Arthritis patients often take fish oil supplements to alleviate symptoms, but limited evidence exists regarding their efficacy. The objective was to evaluate whether marine oil supplements reduce pain and/or improve other clinical outcomes in patients with arthritis. Six databases were searched systematically (24 February 2015). We included randomized trials of oral supplements of all marine oils compared with a control in arthritis patients. The internal validity was assessed using the Cochrane Risk of Bias tool and heterogeneity was explored using restricted maximum of likelihood (REML)-based meta-regression analysis. Grading of Recommendations Assessment, Development and Evaluation (GRADE) was used to rate the overall quality of the evidence. Forty-two trials were included; 30 trials reported complete data on pain. The standardized mean difference (SMD) suggested a favorable effect (-0.24; 95% confidence interval, CI, -0.42 to -0.07; heterogeneity, I² = 63%. A significant effect was found in patients with rheumatoid arthritis (22 trials; -0.21; 95% CI, -0.42 to -0.004) and other or mixed diagnoses (3 trials; -0.63; 95% CI, -1.20 to -0.06), but not in osteoarthritis patients (5 trials; -0.17; 95% CI, -0.57-0.24). The evidence for using marine oil to alleviate pain in arthritis patients was overall of low quality, but of moderate quality in rheumatoid arthritis patients.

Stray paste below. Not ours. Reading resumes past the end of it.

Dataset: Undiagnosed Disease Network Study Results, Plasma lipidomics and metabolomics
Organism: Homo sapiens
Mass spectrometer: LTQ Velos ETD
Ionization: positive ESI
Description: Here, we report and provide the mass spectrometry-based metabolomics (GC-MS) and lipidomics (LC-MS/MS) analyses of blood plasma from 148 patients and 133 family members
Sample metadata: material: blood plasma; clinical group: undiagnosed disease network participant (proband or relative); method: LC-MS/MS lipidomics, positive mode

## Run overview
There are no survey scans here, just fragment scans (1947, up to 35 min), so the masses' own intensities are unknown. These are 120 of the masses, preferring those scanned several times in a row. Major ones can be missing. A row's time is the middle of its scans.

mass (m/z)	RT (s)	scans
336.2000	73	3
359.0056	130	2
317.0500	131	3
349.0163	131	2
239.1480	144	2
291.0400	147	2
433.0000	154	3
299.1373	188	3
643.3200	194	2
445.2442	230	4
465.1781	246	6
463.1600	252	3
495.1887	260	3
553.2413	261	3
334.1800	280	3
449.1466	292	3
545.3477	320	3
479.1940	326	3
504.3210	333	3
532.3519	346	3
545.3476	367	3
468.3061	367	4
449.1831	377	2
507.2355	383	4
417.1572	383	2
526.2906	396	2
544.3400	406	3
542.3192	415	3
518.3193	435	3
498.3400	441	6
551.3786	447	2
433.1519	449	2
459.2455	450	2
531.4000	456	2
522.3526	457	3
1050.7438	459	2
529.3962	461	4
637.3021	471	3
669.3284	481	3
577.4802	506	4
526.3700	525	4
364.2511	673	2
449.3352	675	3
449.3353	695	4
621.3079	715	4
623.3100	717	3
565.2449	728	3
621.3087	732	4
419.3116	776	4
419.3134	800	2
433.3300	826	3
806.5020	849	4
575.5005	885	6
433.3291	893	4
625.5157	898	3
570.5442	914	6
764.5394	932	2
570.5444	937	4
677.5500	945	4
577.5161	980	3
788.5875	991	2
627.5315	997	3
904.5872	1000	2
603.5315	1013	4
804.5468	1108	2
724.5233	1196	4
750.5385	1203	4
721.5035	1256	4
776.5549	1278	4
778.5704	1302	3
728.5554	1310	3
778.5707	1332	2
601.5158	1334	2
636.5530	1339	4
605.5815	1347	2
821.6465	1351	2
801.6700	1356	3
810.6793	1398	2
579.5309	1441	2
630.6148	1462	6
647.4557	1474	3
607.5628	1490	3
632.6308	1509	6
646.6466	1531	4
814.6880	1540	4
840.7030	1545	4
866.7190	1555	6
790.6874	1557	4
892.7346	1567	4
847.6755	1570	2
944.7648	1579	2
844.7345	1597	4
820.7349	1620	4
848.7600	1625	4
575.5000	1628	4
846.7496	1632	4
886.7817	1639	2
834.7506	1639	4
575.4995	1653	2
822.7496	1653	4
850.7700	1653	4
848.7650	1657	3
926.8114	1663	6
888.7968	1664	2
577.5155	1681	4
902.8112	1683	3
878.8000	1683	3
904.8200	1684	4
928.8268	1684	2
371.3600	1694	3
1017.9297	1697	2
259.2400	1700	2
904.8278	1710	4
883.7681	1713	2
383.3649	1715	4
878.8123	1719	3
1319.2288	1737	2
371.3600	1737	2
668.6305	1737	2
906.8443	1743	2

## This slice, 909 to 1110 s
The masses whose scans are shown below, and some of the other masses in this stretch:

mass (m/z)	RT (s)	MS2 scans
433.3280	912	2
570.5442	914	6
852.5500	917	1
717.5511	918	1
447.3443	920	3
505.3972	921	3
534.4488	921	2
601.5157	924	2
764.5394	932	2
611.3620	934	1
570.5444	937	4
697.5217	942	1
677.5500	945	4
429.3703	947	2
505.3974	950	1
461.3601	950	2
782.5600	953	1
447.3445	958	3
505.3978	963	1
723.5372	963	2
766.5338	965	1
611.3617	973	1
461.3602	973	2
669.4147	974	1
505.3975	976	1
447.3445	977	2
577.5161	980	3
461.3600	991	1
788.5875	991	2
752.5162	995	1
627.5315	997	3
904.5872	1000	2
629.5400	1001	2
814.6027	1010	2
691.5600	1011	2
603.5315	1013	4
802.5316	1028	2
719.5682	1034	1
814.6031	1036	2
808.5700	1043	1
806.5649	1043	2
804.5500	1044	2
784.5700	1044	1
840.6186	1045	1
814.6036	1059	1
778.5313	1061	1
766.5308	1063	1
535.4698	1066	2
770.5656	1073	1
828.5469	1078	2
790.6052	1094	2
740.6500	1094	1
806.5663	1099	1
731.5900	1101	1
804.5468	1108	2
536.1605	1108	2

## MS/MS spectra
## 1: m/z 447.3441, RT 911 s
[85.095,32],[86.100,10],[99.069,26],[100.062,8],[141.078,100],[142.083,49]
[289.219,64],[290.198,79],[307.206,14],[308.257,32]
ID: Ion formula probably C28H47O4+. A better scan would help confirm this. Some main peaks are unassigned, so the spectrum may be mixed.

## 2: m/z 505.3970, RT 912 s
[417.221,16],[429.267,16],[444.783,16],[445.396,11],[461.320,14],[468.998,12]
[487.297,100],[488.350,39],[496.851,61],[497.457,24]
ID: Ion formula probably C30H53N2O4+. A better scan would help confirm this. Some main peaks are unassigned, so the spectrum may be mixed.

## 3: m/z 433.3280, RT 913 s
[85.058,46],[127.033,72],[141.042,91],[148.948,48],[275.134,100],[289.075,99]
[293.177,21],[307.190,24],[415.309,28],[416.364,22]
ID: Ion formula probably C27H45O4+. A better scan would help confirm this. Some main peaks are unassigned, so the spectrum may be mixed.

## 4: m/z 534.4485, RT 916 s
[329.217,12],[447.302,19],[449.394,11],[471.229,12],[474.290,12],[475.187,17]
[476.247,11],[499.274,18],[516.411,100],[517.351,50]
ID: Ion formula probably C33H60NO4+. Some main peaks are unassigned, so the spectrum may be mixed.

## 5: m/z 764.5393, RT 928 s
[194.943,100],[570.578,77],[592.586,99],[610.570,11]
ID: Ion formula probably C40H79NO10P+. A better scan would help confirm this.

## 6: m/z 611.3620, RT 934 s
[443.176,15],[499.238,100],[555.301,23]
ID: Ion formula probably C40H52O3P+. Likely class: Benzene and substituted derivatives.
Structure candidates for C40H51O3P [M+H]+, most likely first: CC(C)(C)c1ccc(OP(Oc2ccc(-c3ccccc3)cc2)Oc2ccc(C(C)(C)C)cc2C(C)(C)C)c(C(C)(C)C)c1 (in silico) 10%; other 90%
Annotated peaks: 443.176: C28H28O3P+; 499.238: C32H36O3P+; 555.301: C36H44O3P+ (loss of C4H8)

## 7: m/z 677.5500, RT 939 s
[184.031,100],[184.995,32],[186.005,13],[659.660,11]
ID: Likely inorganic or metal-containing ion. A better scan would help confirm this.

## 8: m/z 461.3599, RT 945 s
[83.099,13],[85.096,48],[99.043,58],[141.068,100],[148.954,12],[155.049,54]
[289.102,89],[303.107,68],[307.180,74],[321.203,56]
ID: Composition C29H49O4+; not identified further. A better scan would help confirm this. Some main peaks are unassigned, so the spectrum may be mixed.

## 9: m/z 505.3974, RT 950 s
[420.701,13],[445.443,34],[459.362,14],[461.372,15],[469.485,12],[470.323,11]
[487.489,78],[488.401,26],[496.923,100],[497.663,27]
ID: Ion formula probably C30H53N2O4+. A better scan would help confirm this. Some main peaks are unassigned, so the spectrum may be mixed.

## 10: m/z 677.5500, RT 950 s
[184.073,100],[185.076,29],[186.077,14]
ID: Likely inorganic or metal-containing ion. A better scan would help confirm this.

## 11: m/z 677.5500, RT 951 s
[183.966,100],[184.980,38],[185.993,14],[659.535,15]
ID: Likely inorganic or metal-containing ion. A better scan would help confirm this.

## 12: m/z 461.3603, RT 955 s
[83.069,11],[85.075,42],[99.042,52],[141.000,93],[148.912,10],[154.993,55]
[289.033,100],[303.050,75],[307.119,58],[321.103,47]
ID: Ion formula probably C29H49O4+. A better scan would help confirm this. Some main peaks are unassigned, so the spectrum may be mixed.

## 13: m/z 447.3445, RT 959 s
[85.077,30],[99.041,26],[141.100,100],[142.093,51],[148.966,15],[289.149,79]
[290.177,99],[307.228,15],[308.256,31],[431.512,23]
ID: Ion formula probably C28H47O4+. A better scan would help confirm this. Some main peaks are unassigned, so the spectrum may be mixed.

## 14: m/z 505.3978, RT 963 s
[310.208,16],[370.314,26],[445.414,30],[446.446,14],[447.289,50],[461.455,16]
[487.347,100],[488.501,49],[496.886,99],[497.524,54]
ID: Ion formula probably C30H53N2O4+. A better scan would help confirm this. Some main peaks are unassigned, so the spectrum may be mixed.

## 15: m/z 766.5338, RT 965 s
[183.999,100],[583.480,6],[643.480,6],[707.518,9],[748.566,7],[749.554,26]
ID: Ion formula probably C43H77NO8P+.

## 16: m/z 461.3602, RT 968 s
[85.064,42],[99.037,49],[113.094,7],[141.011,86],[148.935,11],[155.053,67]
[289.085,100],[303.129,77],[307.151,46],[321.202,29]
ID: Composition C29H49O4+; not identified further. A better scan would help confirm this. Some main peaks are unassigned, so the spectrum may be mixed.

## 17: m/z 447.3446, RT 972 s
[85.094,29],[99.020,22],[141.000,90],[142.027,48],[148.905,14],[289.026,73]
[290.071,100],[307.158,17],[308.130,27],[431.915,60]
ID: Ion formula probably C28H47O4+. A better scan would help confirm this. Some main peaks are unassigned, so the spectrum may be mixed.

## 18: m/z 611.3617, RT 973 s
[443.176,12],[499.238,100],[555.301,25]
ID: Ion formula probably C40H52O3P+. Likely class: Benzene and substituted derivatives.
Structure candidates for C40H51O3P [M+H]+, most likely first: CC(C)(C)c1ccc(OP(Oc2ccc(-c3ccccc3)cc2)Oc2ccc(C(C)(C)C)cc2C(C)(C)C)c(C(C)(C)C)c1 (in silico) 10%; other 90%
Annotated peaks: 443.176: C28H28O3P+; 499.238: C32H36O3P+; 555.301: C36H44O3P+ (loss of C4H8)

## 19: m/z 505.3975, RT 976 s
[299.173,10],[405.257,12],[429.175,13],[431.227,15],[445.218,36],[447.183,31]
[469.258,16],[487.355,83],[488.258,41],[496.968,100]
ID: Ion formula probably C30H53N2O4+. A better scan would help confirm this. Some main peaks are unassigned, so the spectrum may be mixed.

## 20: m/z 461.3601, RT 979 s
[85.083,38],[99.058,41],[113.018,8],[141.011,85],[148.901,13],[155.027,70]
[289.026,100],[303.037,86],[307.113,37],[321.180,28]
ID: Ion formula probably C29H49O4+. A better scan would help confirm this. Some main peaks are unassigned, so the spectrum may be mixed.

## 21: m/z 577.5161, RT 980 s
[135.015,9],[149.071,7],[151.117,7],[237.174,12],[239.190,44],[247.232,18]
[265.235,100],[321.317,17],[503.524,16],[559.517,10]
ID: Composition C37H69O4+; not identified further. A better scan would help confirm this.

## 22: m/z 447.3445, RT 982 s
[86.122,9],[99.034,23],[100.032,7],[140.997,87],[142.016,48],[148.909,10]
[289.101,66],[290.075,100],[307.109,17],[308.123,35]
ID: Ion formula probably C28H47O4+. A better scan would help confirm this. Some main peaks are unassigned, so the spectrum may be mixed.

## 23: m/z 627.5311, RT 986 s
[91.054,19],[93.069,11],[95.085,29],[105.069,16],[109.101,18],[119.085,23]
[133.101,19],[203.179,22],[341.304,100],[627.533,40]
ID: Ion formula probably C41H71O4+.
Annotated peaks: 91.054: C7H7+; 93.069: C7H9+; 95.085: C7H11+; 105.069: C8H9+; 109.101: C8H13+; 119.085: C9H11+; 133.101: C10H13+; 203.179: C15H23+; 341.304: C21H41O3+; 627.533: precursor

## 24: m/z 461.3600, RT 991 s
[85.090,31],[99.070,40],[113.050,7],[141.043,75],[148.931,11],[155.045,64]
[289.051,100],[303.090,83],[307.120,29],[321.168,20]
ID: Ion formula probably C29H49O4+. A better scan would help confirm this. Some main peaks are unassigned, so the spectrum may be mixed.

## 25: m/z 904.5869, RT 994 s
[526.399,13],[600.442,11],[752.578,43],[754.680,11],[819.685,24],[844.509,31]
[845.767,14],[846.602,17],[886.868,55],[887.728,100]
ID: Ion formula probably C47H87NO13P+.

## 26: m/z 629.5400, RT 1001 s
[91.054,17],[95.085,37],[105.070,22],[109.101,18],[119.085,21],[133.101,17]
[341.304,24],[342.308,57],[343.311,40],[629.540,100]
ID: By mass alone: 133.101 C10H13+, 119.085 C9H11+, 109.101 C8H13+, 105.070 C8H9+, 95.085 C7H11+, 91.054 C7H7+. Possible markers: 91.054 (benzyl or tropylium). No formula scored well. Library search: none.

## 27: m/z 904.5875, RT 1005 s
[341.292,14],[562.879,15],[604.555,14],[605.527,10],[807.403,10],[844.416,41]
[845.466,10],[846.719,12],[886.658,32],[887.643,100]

Keywords: arthritis; complementary medicine; fish oil; joint pain; marine oil; meta-analysis; randomized controlled trials; rheumatology.